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Friday 8 December 2023 Dublin: 9°C
Alamy Stock Photo Consumer prices are estimated to have increased by 4.9% in the year to August.

Consumer prices in Ireland estimated to have increased by close to 5% in the year to August

Consumer prices are also estimated to have increased by a ‘hefty’ 0.5% in the month since July.

CONSUMER PRICES IN Ireland are estimated to have risen by 4.9% in the 12 months to August.

In its latest flash estimate for the Harmonized Index of Consumer Prices (HICP), the Central Statistics Offices reports that prices have increased by 0.5% since in the month since July.

The HICP is a “harmonised” measure of inflation that is comparable across all countries in the European Union because all the countries follow the same methodology.

The corresponding rates for the Eurozone will be published tomorrow.


The annual rate of inflation in August compares to a figure of 4.6% in the 12 months to July, and to an annual increase of 5.3% in consumer prices for the Eurozone over the same period to July.

The CSO noted that by “looking at the components of the flash” estimate for August, it can estimate that energy prices have increased by 3.4% since July, and by 5.1% over the 12 months to August.

And while food prices have remained the same since July, they rose by 7.7% in the 12 months to August.

Excluding energy and unprocessed food, the HICP is estimated to have increased by 4.8% in the year to August.

The CSO noted that these are flash estimates which are subject to revision when the final HICP results are published next month.

Elsewhere, transport costs have been shown to have risen by 0.7% in the month to August, but have decreased by 1.5% in the year to August.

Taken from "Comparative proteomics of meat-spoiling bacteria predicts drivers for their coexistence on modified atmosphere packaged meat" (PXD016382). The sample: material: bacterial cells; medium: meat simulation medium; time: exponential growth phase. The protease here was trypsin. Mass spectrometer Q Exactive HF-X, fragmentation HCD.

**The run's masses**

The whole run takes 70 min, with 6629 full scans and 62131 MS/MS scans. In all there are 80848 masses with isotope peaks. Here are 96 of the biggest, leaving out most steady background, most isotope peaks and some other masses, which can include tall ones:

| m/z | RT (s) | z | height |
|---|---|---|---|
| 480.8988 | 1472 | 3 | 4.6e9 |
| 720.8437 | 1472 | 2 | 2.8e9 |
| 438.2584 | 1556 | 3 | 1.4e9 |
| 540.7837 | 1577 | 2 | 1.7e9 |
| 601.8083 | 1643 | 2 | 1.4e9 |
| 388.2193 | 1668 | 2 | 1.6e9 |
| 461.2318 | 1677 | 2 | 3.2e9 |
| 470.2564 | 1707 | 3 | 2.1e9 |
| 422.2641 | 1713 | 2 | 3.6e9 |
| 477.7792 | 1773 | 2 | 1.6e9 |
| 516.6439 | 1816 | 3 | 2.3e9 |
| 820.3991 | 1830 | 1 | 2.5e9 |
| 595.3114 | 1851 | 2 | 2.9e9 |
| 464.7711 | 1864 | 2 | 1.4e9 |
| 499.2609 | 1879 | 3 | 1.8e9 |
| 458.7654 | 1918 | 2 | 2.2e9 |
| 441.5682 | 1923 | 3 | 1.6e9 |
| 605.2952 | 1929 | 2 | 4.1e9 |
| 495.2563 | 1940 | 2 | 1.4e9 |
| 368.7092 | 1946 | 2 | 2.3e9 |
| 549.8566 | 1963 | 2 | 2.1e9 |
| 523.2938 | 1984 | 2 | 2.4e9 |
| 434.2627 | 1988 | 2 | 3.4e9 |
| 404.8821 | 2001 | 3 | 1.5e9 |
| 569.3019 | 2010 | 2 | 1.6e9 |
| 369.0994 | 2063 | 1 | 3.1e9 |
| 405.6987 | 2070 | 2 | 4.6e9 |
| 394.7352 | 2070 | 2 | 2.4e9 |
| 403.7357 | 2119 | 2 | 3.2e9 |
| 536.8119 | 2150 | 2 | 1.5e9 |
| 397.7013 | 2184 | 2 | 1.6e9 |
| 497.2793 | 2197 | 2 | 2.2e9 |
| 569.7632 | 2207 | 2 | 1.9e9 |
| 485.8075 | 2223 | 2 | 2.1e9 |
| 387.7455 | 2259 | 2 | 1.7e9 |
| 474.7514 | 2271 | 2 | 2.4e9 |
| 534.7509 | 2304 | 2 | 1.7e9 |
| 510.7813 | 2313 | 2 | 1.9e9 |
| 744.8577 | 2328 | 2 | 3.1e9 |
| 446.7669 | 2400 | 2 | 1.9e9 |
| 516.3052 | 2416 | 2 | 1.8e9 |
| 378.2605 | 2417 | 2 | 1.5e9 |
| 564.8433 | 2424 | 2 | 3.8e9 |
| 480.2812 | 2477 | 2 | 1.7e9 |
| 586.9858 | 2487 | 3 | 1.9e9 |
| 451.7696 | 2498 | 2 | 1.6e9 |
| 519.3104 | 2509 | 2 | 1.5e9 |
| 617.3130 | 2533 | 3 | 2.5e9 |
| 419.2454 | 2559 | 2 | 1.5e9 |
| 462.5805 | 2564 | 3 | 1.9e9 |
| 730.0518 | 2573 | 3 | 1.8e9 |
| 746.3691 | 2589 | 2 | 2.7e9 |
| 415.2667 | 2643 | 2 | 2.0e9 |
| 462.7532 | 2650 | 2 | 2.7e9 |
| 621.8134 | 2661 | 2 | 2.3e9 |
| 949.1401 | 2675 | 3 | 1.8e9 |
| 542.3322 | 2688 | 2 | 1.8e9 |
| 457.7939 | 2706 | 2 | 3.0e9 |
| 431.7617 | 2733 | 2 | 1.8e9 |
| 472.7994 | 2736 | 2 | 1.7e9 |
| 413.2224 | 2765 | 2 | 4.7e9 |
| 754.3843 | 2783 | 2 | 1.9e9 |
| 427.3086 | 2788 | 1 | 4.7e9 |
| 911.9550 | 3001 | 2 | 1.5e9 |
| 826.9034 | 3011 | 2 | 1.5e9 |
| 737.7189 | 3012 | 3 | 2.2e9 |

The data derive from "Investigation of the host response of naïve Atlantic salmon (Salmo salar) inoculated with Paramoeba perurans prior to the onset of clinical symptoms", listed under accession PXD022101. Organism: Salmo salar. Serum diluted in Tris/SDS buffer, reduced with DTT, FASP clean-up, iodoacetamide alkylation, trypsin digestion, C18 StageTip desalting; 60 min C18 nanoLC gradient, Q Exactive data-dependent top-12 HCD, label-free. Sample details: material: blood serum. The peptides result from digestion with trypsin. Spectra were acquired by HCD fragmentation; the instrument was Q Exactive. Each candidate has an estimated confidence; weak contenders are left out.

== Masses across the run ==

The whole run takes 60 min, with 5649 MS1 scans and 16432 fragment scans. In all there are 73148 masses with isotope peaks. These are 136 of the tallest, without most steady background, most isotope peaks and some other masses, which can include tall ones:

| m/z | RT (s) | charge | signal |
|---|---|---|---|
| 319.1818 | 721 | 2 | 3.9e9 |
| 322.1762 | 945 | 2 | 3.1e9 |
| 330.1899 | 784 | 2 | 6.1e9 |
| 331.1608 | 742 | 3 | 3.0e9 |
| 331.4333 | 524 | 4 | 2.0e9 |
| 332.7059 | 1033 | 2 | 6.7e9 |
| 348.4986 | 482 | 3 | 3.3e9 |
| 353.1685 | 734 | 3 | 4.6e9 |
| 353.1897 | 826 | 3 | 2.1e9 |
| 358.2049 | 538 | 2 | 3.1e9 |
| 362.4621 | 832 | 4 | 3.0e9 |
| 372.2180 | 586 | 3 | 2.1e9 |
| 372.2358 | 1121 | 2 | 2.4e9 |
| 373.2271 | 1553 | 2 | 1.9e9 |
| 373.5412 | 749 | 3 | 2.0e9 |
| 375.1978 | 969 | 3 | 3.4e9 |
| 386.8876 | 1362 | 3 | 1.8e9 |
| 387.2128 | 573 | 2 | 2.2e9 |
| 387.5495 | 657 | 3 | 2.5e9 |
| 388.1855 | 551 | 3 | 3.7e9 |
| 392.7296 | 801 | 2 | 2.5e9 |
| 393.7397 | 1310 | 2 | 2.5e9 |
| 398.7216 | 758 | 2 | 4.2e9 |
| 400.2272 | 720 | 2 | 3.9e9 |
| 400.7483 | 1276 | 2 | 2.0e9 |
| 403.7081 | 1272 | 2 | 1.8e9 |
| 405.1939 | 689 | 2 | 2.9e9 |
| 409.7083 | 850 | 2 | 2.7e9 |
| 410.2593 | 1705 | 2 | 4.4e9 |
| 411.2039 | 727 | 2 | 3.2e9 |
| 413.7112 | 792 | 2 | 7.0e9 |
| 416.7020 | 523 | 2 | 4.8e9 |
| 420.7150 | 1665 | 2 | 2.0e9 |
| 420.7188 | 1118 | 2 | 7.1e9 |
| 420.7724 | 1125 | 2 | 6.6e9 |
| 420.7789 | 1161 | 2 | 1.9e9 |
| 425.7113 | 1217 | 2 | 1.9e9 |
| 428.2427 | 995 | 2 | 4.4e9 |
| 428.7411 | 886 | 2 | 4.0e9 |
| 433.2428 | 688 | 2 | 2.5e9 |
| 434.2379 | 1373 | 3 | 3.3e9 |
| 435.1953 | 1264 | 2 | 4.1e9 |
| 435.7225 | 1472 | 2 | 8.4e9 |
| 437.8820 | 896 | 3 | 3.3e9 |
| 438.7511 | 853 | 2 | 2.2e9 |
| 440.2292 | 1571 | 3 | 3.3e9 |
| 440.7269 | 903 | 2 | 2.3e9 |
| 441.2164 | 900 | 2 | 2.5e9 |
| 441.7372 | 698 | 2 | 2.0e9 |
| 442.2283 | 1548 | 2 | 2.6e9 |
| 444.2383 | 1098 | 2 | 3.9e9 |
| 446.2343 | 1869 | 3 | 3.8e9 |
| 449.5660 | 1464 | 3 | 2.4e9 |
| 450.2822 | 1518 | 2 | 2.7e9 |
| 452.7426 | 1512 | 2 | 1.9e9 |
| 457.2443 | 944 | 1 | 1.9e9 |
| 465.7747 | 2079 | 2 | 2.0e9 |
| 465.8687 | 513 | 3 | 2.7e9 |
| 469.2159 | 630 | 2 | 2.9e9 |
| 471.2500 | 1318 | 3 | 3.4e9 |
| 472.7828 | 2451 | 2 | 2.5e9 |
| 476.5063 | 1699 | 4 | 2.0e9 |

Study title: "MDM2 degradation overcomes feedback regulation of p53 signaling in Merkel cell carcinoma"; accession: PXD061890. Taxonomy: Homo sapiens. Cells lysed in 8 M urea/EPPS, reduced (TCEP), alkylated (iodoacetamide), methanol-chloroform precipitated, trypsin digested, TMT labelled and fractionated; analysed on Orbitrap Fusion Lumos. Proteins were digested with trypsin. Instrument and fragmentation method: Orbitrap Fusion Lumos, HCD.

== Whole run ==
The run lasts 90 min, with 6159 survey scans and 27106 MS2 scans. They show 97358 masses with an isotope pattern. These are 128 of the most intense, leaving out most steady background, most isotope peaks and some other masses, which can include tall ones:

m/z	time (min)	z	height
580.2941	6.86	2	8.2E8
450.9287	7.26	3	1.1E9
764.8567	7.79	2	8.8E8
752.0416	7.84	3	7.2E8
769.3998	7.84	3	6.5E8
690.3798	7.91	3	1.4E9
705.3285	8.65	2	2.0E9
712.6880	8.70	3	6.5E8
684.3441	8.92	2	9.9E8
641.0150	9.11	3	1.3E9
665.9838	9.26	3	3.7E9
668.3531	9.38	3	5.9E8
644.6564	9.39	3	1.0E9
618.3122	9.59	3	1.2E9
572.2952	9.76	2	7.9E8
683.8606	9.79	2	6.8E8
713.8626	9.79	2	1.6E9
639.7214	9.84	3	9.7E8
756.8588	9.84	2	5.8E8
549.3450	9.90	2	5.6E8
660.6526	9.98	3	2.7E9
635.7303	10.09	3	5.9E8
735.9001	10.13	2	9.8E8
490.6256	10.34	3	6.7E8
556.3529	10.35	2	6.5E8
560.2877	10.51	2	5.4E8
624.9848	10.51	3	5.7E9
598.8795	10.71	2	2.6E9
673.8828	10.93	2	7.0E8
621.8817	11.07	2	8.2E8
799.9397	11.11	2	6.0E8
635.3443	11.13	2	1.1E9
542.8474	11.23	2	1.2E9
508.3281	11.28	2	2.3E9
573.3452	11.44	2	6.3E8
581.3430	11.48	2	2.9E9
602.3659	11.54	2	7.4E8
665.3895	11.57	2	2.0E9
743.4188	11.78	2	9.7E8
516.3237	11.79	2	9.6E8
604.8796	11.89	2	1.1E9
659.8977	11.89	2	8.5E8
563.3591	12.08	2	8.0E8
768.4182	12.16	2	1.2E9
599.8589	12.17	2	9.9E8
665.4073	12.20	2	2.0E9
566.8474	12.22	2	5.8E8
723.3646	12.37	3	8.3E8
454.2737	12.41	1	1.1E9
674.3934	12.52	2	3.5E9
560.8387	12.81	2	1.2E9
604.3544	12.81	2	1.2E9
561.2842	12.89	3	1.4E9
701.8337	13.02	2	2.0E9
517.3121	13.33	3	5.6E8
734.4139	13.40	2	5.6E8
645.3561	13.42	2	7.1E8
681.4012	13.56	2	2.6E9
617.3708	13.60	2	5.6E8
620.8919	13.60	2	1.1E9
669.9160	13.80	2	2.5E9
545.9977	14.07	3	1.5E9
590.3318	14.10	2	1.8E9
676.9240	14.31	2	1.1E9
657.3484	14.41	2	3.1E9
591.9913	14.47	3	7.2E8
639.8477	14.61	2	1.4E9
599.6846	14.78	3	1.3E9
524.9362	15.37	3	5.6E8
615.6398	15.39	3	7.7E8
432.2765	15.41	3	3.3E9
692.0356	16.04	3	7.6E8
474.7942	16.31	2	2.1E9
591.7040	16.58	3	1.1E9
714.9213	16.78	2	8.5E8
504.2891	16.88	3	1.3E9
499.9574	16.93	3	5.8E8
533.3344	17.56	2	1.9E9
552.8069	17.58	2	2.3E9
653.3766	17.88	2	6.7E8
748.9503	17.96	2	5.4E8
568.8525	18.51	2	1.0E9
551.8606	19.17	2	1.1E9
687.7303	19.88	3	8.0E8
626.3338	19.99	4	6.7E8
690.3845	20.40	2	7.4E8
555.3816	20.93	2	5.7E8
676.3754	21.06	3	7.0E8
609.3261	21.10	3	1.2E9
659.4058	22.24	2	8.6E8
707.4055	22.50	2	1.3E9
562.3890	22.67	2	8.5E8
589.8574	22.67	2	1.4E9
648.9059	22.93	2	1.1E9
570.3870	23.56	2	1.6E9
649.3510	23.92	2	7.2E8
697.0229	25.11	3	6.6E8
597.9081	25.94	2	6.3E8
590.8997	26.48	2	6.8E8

Interest rates

Dan O’Brien, chief economist of the Institute of International and European Affairs, described the 0.5% increase in consumer prices in the month from July to August as a “hefty” one.

He added that if a similar increase is seen across the entire Eurozone in the figures which will be published tomorrow, then it “would make another interest rate hike in September considerably more likely”.

In July, the European Central Bank increased interest rates by 0.25%.

This was the ninth consecutive increase in the space of a year and brough the ECB’s benchmark deposit rate to 3.75%, the highest it has been since May 2001.

In a statement when announcing the increase on 27 July, the ECB said the latest increase would ensure “that inflation returns to its 2% medium-term target in a timely manner”.

The ECB is due to have its next meeting on 14 September and its president Christine Lagarde said interest rates could go up again at this meeting.

Speaking on 30 July, she said: “I hear some people say that the final rate hike will take place in September.

“There could be a further hike of the policy rate or perhaps a pause. A pause, whenever it occurs, in September or later, would not necessarily be definitive.

“Inflation must return durably to its target.”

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